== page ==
Move over California, there’s a new US earthquake capital.
According to the Center for Investigative Reporting, Oklahoma had three times as many earthquakes as California and remains well ahead in 2015.
In California, earthquakes always have been relatively common, but in Oklahoma, they were much more rare – at least until 2009.
Hydraulic facturing, or fracking, the process of drilling and injecting fluid into the ground at a high pressure to fracture shale rocks to release natural gas inside, is believed to be the major factor in increasing seismic activity in the Midwest.
Though earthquakes have proven more deadly on the West Coast, none in the Midwest have resulted in deaths, the report notes.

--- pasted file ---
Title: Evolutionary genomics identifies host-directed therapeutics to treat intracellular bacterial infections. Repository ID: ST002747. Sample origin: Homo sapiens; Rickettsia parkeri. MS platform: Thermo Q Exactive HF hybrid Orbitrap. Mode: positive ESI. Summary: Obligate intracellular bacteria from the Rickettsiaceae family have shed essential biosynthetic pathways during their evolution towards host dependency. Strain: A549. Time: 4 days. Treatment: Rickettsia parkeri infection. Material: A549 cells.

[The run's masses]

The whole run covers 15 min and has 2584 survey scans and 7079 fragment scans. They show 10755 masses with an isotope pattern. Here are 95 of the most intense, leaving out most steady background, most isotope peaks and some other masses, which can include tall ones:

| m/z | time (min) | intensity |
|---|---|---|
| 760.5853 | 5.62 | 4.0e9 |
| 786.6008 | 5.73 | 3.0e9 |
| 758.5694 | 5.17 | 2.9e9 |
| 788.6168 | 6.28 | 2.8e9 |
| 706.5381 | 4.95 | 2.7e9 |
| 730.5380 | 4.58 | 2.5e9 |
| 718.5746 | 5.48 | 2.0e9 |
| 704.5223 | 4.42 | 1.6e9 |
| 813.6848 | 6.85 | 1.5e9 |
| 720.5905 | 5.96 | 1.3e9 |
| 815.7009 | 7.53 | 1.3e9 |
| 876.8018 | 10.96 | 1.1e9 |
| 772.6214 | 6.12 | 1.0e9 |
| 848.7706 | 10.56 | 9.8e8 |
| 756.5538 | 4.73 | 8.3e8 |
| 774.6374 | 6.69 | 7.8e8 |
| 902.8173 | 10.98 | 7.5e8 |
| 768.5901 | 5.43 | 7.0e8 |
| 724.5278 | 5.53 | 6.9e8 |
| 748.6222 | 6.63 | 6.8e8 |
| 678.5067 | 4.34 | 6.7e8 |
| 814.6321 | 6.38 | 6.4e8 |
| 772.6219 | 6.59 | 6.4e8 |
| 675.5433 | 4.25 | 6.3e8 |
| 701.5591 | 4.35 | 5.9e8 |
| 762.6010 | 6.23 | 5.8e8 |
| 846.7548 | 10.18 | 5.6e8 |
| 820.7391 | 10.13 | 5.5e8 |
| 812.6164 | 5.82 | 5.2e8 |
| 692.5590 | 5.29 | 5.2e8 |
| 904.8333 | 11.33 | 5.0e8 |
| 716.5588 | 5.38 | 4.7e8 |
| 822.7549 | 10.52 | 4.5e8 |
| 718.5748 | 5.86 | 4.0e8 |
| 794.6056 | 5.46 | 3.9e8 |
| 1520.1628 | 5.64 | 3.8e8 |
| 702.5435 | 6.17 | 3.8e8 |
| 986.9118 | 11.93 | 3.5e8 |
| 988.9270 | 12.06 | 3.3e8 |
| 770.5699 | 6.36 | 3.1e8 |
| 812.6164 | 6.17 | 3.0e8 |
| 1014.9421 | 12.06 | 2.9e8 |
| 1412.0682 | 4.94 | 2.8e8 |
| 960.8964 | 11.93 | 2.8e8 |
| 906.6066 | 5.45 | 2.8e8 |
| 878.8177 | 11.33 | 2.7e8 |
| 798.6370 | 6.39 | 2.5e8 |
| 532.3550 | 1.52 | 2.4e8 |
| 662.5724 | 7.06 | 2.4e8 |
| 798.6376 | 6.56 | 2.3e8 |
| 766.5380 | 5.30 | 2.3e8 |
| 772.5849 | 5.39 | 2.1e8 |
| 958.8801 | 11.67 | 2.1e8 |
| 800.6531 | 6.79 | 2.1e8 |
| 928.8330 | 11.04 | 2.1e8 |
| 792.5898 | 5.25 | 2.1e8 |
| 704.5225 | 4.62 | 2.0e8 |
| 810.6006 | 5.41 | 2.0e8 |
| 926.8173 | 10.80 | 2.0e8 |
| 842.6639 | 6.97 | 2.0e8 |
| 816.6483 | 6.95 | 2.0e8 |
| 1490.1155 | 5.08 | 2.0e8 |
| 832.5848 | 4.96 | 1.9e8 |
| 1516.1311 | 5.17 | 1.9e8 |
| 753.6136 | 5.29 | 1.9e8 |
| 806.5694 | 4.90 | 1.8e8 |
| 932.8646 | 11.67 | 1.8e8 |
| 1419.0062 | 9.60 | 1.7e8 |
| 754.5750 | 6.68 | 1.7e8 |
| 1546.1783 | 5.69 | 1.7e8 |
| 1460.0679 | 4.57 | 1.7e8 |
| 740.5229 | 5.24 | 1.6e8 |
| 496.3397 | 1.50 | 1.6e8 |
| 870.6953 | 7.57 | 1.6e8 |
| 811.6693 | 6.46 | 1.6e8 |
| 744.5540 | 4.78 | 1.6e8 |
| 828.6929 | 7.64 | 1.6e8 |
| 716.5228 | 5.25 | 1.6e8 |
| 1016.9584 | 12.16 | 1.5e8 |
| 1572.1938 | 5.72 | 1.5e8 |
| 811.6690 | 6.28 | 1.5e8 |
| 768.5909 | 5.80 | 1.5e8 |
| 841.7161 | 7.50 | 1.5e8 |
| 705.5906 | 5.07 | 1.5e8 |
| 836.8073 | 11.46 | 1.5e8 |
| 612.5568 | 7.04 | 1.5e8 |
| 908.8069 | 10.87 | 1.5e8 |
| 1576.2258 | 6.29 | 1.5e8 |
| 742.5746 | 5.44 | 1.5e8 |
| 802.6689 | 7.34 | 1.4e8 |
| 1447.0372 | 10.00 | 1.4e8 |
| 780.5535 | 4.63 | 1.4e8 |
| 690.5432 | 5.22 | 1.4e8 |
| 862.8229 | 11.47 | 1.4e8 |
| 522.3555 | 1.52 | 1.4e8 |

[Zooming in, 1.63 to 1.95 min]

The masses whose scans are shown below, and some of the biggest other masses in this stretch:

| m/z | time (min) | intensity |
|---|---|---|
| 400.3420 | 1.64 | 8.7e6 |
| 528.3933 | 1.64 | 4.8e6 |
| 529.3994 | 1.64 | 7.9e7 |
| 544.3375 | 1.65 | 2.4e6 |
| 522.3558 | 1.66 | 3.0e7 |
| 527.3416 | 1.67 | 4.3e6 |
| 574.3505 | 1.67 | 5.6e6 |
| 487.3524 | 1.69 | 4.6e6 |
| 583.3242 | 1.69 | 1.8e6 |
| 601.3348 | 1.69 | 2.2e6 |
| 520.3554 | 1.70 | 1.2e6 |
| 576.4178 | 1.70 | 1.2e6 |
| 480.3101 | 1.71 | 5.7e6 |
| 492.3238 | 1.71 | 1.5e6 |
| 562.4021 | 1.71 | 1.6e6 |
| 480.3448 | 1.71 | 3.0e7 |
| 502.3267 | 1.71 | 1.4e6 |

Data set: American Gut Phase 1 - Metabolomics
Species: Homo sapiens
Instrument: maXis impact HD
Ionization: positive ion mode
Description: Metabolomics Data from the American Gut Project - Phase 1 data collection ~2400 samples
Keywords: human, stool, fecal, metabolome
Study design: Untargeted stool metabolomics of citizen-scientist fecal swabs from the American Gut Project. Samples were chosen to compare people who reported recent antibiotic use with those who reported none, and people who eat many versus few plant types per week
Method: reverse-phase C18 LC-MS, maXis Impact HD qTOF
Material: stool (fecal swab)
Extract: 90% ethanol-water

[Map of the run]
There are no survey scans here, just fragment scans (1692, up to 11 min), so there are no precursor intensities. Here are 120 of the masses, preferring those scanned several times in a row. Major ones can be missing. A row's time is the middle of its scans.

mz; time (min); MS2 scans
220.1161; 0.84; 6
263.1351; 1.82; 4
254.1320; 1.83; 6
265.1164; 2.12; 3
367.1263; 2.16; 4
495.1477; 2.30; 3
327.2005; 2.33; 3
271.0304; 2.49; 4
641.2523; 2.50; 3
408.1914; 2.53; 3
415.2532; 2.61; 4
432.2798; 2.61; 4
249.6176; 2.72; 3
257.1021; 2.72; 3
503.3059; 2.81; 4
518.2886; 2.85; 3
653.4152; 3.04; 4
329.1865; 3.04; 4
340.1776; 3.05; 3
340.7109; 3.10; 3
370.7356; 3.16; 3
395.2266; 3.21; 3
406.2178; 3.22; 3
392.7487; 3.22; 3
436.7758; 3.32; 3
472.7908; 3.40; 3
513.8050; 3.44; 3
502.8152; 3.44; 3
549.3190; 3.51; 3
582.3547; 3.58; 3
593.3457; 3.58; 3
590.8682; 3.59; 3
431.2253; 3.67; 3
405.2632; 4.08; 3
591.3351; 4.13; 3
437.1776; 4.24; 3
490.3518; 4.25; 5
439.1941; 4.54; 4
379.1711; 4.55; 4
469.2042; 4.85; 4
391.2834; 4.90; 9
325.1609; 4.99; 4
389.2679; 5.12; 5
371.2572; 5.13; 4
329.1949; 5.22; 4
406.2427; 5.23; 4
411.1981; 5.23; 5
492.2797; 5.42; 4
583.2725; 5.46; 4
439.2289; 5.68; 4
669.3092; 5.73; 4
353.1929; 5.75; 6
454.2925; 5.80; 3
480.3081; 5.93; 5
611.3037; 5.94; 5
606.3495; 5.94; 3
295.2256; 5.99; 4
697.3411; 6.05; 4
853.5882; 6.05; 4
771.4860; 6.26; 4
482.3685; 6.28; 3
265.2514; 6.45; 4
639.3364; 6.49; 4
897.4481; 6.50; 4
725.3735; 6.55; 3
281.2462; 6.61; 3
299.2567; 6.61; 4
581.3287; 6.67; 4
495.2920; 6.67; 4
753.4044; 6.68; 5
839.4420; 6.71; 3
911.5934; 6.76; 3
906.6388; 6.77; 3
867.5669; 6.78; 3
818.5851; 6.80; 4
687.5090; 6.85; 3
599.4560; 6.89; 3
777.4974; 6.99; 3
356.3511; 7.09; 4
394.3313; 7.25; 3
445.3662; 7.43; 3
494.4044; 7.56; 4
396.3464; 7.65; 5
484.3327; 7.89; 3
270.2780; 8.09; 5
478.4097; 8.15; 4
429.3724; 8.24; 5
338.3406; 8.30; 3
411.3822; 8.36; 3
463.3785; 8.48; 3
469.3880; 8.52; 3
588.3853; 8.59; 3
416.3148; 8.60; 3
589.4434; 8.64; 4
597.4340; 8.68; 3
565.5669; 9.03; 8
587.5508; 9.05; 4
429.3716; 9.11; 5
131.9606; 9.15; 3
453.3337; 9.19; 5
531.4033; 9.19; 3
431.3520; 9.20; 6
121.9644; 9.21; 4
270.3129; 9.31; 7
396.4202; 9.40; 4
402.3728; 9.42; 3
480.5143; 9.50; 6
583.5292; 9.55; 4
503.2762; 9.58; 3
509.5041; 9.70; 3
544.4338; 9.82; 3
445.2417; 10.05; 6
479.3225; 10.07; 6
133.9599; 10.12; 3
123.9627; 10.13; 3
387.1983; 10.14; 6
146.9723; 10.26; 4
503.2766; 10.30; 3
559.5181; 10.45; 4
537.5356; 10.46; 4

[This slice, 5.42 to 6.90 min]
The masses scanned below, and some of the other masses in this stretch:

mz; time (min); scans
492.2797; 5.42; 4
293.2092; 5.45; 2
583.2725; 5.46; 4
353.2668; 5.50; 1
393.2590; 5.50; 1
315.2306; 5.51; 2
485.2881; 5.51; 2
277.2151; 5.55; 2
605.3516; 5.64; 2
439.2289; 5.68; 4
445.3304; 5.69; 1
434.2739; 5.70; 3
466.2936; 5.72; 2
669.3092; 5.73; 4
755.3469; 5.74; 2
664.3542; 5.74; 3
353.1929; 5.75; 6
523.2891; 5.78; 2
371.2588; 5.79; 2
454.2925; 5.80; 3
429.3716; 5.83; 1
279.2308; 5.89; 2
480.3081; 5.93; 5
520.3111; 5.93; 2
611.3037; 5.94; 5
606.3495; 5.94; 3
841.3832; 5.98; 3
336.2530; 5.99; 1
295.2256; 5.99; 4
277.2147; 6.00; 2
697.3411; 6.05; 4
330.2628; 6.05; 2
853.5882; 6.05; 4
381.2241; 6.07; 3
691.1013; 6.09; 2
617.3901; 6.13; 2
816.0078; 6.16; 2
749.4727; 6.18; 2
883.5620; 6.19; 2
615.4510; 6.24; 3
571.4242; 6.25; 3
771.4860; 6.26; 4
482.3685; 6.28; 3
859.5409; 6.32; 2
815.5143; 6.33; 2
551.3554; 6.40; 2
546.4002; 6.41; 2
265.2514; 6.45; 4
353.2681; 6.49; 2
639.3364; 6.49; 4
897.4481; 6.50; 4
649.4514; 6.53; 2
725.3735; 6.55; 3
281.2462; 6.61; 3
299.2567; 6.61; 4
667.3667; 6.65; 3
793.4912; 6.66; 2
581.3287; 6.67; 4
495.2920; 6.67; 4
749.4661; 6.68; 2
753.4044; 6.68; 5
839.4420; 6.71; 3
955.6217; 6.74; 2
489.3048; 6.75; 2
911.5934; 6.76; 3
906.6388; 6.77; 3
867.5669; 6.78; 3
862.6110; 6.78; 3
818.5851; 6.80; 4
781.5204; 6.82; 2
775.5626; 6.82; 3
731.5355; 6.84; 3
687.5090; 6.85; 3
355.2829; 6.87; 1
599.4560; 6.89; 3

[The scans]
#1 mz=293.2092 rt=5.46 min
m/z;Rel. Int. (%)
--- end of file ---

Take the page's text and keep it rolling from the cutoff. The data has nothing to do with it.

The largest Midwest quake in recent years – a magnitude 5.7 – was centered near Prague, Oklahoma, on Nov. 5, 2011, according to the U.S. Geological Survey.
Scientists have long assumed that the rate of earthquakes in a given location was constant, but the rapid increase in seismic activity in places like Oklahoma is fundamentally altering how experts plan for seismic risk. The U.S. Geological Survey’s current models of seismic hazards intentionally ignore quakes attributed to “induced seismicity.”